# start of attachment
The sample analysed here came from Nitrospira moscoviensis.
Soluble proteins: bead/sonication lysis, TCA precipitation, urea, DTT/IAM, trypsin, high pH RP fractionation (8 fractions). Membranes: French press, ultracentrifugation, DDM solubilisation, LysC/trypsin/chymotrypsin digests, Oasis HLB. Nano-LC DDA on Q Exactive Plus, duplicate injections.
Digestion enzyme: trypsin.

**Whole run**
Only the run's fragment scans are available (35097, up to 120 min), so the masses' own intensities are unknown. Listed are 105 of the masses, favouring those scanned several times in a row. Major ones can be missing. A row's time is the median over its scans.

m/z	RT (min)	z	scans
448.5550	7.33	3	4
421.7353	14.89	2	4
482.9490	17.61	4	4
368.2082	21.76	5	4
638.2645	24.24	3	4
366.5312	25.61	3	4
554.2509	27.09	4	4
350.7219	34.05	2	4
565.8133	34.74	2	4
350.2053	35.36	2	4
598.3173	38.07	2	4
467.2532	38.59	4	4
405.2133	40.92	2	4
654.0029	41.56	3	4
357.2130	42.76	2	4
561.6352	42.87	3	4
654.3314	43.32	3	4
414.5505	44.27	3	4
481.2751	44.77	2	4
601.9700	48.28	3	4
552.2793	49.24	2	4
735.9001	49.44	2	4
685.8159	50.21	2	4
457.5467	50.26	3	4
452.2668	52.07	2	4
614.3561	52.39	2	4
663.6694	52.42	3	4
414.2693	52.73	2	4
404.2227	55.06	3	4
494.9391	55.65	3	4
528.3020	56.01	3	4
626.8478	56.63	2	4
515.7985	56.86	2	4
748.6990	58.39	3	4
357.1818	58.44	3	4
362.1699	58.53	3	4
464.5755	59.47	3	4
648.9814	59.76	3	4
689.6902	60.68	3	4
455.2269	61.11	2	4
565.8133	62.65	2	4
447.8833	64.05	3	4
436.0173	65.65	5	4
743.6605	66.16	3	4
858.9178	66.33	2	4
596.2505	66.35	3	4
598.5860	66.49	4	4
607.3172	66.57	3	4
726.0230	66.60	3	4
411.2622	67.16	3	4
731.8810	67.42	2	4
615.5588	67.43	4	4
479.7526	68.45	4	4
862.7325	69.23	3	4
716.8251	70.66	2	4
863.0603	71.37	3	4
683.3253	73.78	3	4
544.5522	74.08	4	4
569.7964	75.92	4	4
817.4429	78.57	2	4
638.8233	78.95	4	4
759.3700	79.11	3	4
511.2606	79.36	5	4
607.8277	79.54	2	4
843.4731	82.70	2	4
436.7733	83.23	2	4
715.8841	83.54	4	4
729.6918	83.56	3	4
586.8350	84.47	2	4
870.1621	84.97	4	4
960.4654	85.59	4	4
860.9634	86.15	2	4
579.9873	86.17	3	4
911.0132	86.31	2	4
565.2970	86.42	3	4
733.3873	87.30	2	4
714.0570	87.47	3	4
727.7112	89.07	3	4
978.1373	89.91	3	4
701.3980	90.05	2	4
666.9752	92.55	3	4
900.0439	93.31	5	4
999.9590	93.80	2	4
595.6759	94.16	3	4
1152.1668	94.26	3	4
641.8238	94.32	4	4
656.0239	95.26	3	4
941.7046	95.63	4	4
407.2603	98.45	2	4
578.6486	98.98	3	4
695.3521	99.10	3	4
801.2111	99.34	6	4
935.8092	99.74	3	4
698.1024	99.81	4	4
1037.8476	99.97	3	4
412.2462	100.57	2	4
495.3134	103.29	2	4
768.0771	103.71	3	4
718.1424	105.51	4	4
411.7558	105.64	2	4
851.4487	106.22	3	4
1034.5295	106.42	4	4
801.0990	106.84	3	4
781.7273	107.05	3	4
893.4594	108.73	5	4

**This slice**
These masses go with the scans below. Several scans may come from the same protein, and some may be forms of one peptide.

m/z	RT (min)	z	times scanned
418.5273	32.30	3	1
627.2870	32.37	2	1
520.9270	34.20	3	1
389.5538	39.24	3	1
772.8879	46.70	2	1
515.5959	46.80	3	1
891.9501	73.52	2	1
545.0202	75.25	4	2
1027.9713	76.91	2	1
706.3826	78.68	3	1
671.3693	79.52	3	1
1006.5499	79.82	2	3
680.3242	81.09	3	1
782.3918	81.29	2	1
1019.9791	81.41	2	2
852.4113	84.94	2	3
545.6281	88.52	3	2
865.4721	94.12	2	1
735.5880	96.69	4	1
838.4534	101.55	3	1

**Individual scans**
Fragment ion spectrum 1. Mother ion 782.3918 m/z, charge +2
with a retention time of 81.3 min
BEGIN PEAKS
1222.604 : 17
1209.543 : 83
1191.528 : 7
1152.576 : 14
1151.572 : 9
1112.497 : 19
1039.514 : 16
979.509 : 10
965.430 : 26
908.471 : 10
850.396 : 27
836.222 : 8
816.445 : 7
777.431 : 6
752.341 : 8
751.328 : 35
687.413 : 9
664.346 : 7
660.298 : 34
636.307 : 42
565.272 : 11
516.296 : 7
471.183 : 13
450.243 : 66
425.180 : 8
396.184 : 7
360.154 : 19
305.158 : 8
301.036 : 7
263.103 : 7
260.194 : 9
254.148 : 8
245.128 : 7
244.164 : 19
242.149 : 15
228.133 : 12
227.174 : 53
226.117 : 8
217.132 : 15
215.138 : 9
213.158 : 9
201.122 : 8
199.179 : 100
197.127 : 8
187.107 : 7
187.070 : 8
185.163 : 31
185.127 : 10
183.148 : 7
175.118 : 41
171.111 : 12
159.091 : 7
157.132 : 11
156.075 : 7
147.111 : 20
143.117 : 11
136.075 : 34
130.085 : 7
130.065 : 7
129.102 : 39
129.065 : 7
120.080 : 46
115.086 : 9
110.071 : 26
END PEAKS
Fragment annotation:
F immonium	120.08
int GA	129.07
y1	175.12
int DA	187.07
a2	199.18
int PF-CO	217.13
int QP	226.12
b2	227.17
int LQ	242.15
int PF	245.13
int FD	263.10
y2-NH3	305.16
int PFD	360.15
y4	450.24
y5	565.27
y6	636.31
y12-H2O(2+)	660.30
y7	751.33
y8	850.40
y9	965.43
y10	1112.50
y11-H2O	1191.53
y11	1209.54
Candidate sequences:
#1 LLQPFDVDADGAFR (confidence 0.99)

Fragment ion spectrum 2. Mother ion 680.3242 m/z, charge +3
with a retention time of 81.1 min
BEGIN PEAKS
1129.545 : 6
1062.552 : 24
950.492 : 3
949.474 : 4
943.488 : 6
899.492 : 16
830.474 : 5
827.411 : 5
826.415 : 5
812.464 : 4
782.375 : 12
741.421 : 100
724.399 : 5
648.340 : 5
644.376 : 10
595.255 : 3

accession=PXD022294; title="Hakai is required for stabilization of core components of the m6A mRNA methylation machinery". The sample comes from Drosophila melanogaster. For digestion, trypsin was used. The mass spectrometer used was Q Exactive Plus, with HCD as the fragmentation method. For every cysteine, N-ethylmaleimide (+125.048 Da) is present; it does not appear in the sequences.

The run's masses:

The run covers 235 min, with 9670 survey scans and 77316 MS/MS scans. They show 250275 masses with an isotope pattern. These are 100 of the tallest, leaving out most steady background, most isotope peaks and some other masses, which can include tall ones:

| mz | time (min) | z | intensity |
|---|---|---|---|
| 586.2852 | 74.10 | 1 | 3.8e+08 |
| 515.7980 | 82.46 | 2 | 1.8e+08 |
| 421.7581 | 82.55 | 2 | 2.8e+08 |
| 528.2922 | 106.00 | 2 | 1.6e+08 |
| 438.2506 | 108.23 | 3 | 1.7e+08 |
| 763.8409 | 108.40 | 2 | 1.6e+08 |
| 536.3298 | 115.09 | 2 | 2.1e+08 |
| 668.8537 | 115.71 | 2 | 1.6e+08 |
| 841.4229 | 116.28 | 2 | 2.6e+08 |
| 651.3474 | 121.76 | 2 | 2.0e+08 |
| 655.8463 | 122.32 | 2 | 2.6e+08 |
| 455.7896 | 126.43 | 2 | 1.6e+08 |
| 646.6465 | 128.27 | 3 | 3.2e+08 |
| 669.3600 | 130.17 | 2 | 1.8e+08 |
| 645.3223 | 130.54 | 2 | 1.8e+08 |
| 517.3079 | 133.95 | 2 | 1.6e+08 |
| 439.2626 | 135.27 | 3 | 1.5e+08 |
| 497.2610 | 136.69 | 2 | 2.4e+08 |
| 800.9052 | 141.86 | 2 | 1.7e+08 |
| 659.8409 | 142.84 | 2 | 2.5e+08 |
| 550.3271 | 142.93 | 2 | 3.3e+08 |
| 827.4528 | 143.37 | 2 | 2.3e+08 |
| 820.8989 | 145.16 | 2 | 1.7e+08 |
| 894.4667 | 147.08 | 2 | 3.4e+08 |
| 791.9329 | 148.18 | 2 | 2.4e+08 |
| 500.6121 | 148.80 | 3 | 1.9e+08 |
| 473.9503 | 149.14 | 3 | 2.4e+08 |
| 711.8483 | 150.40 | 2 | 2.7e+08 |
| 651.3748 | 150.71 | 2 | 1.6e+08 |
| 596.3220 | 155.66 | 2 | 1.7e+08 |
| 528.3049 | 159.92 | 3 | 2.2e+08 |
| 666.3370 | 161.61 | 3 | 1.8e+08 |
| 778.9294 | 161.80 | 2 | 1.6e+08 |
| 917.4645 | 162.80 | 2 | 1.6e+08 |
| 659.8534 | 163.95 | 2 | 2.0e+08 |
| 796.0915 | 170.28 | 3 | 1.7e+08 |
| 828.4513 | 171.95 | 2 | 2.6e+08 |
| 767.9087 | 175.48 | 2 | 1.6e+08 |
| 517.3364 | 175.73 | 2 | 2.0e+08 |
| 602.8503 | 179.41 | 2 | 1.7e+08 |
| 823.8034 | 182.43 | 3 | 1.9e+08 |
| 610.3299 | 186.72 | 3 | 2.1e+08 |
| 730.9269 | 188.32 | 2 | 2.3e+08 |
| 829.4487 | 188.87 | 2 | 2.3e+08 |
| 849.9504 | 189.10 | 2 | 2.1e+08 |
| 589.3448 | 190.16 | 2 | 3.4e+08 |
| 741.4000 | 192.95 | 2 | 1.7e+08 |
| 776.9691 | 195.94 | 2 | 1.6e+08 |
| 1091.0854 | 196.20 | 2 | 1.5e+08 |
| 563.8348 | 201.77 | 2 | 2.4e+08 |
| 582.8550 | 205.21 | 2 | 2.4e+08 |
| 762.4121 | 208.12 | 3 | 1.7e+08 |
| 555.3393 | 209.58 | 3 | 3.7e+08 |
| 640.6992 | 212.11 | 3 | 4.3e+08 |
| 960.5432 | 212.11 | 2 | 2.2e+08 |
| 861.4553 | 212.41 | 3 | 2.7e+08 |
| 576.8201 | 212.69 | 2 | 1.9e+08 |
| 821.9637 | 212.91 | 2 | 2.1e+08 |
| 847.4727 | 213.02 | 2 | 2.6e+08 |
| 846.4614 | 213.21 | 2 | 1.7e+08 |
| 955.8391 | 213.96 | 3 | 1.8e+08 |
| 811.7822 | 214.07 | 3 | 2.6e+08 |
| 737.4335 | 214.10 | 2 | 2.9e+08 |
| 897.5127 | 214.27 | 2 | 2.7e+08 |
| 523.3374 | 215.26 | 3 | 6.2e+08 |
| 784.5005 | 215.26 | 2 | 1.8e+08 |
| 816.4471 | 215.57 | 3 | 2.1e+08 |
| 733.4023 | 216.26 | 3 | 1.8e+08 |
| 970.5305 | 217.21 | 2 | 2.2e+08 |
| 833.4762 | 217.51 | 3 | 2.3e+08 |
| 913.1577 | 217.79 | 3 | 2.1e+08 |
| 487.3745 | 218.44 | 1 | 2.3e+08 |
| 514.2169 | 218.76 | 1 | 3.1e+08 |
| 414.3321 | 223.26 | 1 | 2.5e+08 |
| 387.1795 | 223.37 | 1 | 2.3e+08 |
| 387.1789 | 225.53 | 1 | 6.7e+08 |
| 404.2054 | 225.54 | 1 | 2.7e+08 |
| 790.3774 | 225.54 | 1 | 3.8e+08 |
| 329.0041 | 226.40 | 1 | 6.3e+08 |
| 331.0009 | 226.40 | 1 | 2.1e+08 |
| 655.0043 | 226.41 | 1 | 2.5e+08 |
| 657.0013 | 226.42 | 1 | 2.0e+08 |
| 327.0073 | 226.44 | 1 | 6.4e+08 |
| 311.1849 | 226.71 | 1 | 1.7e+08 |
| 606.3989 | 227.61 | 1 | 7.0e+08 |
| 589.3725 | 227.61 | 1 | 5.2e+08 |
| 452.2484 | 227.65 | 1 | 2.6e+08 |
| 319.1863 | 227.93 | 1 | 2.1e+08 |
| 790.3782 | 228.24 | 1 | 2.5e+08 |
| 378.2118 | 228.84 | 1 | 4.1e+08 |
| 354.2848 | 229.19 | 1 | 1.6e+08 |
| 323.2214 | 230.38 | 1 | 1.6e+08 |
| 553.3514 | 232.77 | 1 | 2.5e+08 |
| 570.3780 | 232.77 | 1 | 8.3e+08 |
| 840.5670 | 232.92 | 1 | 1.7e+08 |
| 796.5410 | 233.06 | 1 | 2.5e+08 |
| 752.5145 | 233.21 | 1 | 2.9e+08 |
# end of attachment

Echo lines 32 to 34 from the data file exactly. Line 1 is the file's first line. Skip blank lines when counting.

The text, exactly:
614.3561	52.39	2	4
663.6694	52.42	3	4
414.2693	52.73	2	4